Incorporating the Bible as Literature
Discussing religion in public schools can involve occasional tension. The role of Christian educators is not to advocate for a particular faith, but to encourage ethical thinking and critical response.
In order to meet the rising standards in English/Language Arts, I attempted to incorporate Scripture not with the objective of pushing a particular faith onto my students, but rather ushering them into complex literary discussions. These discussions took a variety of forms, and included both Old and New Testament passages.
Recognizing Biblical allusions is cited in the Common Core State Standards for 8th-grade English/Language Arts, which is the level I taught for eight years. Many of the course expectations for students are lofty; they include recognizing mood and tone, active and passive voice, shifts in point of view, and analysis of text to understand how dialogue and events in the narrative propel action forward. The open-ended nature of Common Core means that teachers can draw on a variety of materials; no one curriculum is prized above another.
Biblical passages have been cited in many pieces of literature. For example, Daniel Keyes’ novel, Flowers for Algernon, makes several references to the Biblical story of Adam and Eve. An excerpt from this book appeared in our basal reader, and my students drew parallels between the story of Adam and Eve and the role of moving from ignorance to knowledge in Flowers for Algernon. Students noted the impact of the knowledge of the evils of the world on Charlie, the main character of the story, and how this knowledge impacted his development as a character. In this way, students could see how the author used well-chosen references and information, including the Bible, to advance concepts of characterization and, to paraphrase CCSS, move the action forward in the story. I believe this consideration of Charlie in a more rounded way helped my students relate to him better.
In my classroom, I utilized quotes from passages in the Bible, along with a more than equal share of other texts, to illustrate differences in point of view. I would specifically choose passages in which first person commands, like Old Testament law passages found in Leviticus and Deuteronomy, emphasized the importance of using “I” and “me,” and then compared these to passages from other sections of the Bible. One of the troublesome distinctions my students were required to make in points of view was the difference between a third person narrator with knowledge of some characters and a third person narrator with knowledge of all characters. Given that this second type of third person is called third omniscient, which has been dubbed the “God view,” it just made sense to use passages from Scripture to send this point home.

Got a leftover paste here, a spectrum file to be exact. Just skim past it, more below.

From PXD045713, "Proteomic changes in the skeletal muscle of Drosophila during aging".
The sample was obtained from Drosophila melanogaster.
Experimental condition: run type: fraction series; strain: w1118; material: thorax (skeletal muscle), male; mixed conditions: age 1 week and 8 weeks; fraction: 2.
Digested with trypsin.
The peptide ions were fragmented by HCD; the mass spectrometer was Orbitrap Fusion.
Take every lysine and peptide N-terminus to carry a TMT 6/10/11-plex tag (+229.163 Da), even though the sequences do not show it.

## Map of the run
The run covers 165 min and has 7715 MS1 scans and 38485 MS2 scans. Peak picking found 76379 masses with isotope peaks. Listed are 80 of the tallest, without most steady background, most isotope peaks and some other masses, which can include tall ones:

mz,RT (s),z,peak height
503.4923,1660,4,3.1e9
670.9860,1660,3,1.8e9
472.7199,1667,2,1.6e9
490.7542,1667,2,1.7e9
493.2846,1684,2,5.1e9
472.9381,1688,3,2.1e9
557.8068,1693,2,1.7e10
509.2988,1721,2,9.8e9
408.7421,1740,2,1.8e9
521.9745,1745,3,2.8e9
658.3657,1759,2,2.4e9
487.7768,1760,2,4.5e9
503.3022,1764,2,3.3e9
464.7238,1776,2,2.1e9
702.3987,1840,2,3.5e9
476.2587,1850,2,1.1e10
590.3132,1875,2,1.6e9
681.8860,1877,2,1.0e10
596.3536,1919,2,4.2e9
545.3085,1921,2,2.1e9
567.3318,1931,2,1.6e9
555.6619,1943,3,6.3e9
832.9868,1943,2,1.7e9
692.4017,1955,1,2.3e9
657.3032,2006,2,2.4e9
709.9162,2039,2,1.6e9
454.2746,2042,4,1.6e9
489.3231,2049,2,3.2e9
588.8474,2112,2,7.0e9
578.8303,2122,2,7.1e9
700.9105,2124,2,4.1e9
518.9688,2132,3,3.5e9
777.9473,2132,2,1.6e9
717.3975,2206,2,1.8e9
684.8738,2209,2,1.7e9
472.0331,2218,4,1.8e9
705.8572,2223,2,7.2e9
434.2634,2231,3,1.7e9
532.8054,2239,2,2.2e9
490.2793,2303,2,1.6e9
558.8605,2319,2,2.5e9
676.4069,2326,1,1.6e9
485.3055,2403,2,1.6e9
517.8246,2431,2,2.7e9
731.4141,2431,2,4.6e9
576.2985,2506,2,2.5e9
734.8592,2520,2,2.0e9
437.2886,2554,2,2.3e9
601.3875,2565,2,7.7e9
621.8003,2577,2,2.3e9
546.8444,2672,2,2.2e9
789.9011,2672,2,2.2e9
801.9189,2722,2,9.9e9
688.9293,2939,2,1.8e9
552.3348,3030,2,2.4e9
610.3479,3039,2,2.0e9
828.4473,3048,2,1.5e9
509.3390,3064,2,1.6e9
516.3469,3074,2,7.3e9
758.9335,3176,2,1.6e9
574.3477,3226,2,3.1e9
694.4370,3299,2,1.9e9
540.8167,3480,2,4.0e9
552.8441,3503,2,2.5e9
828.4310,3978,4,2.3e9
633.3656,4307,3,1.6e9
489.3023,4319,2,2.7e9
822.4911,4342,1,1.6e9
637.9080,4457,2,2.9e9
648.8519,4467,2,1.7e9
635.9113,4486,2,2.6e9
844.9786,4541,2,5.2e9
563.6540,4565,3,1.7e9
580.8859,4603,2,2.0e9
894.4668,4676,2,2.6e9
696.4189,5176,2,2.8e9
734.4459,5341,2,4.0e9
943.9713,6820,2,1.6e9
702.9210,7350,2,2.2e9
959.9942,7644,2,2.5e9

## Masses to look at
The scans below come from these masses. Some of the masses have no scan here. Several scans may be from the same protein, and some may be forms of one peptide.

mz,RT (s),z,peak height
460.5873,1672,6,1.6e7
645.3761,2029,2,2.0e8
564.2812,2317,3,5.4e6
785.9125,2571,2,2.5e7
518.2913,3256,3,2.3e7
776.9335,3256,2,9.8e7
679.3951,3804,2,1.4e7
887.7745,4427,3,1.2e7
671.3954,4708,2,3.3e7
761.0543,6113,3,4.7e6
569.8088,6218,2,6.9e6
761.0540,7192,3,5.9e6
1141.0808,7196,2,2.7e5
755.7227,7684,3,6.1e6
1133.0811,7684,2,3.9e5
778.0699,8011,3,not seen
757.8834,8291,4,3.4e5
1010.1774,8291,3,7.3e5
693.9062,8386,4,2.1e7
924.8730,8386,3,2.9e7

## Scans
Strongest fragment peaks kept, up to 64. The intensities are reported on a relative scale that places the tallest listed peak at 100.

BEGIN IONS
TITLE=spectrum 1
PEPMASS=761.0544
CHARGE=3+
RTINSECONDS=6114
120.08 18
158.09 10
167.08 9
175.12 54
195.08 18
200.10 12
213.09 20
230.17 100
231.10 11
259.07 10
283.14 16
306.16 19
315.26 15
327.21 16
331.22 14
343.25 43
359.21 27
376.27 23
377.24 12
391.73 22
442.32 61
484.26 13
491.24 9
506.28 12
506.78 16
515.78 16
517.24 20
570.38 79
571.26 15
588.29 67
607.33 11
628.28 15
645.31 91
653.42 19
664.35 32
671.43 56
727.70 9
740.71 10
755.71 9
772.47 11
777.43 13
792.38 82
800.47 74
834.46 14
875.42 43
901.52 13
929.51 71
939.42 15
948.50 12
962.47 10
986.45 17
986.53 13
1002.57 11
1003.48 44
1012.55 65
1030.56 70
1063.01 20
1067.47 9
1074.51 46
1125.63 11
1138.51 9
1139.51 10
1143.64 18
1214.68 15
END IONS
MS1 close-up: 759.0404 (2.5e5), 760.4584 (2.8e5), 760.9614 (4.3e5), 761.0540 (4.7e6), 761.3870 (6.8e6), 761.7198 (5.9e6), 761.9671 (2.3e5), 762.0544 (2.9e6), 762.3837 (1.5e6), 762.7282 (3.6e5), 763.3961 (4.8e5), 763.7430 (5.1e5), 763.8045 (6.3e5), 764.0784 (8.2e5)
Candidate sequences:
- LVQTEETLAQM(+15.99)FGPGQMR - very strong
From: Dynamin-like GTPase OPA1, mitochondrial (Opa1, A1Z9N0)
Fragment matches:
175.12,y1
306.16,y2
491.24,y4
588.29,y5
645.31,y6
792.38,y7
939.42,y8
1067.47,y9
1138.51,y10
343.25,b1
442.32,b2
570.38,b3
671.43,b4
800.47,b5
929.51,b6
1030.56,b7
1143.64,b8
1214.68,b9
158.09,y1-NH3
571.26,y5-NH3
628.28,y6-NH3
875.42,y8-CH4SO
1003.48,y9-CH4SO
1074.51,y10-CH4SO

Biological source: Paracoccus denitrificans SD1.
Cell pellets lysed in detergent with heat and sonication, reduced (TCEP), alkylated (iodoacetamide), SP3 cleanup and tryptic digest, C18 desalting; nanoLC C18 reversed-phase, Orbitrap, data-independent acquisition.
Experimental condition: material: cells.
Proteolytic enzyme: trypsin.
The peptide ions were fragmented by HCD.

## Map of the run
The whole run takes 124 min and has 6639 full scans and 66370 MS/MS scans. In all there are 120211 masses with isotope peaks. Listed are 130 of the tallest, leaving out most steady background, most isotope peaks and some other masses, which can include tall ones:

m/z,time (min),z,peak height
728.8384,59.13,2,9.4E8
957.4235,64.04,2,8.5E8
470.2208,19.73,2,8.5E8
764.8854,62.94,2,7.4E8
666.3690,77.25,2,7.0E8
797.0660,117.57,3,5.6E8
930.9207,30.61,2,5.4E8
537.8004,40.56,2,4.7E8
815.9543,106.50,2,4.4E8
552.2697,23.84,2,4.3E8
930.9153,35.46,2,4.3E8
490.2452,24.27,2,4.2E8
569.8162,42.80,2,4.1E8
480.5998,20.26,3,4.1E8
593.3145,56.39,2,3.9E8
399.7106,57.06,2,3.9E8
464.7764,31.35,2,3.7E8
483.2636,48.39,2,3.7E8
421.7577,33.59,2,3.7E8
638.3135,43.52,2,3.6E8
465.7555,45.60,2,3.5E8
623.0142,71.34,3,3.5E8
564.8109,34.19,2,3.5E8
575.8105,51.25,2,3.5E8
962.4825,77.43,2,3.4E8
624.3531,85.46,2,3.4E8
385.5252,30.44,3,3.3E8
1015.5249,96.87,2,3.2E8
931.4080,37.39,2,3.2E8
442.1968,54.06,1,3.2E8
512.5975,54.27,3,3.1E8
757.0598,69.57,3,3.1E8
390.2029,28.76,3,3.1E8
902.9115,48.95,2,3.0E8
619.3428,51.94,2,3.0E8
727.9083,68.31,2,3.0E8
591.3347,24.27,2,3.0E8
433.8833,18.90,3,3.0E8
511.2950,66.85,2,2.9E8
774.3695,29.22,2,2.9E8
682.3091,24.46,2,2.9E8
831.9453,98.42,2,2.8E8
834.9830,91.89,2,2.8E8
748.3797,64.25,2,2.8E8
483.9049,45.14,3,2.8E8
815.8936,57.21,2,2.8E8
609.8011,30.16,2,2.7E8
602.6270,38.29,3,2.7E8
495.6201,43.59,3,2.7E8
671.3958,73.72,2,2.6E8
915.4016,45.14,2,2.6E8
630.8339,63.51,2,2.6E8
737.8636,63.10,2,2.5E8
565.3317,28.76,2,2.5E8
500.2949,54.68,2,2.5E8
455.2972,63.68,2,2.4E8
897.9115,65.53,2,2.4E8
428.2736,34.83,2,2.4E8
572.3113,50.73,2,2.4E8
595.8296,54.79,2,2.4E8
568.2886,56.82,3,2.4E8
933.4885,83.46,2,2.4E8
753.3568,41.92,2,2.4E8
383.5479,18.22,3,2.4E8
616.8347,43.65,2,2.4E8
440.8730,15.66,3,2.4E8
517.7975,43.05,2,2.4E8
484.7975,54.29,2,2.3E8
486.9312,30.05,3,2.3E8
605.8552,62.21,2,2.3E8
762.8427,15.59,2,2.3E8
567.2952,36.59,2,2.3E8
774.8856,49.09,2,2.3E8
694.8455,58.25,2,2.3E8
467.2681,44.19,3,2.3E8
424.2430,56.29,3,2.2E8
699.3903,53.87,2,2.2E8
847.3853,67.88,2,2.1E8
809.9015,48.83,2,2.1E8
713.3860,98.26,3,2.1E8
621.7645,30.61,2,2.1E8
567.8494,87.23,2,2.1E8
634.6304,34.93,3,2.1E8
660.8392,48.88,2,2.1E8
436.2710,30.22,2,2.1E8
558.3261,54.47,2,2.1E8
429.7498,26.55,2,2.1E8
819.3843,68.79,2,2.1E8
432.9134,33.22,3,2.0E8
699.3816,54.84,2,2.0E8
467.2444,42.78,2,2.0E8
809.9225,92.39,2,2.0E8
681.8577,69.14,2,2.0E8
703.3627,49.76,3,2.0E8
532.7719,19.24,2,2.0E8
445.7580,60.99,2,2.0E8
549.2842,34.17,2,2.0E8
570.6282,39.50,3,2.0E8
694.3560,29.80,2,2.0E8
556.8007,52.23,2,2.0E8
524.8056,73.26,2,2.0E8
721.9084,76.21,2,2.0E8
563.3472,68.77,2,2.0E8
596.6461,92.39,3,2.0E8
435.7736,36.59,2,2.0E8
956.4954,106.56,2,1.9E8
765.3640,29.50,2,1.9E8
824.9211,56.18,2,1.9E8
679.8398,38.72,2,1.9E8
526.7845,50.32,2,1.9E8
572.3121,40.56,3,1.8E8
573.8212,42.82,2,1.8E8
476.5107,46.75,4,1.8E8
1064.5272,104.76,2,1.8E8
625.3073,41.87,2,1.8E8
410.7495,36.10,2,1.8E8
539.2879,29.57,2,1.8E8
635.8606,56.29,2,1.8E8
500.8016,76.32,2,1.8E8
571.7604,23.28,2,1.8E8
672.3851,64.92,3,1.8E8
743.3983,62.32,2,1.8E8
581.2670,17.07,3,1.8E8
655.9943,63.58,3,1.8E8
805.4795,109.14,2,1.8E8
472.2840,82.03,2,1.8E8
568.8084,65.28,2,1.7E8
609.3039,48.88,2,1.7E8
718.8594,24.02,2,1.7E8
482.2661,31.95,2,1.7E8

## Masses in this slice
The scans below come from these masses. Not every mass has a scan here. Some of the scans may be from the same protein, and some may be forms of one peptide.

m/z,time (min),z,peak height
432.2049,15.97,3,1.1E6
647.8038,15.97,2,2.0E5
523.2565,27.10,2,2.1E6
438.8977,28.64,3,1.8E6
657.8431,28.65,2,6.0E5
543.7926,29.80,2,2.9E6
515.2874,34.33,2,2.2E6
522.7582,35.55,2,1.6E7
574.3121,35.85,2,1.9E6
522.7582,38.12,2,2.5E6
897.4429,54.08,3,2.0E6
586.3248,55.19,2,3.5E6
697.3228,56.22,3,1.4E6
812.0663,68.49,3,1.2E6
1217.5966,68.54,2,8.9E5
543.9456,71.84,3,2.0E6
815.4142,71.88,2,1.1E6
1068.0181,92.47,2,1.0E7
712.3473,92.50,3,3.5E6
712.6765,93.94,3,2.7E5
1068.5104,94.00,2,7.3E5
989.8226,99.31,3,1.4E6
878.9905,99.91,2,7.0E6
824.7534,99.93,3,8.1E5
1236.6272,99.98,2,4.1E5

The narratives of Abraham, Moses, David, and other Biblical figures are loaded with conflicts and other features of high quality stories. These features include the already-mentioned development of character and plot, but can also include poetic features. A study of the Bible as a work of inspired literature quickly gives readers insight into the poetic nature of the opening passages of Genesis, utilizing an ancient structure called a chiasm. In other places, characters stand in juxtaposition to one another. Consider, for example, the portrayal of the good king David and the unfortunate example of Saul. These are two men who stand in diametric opposition to one another, and their story is told with great dramatic flair.
The high drama and charged events of the Bible can make their way into classroom activities not only in writing responses, but in drawing on visual representations of events in the Bible. It should come as no surprise that Biblical stories have even made their way into the comic book and graphic novel medium, a type of reading that is on the rise in middle and high schools.
Furthermore, exposure to Biblical stories produces more literary knowledge so that students can better understand works by authors like William Faulkner and Zora Neale Hurston. Without knowledge of the life of David, the novel Absalom, Absalom loses some of its depth and meaning. David’s powerful story of a dysfunctional family dynamic can lead the reader into a greater appreciation of Faulkner’s story.
Nathaniel Hawthorne’s The Scarlet Letter, which is required reading in many high school courses across the country, also makes use of religious imagery. A quick study of Hawthorne’s other, shorter stories, including “The Minister’s Black Veil” illustrate his use of the Bible.
By drawing on the high expectations of standards already in place, we can invite students into a thoughtful discussion about literary themes that draw on spirituality. Teachers who wish to use challenging and rich texts should consider the Bible, and can open doors by making use of this powerful cultural resource.
JD DeHart is a writer and teacher. DeHart blogs about his faith at somepromiseskept.blogspot.com and also posts reviews and interviews at dehartreadingandlitresources.blogspot.com.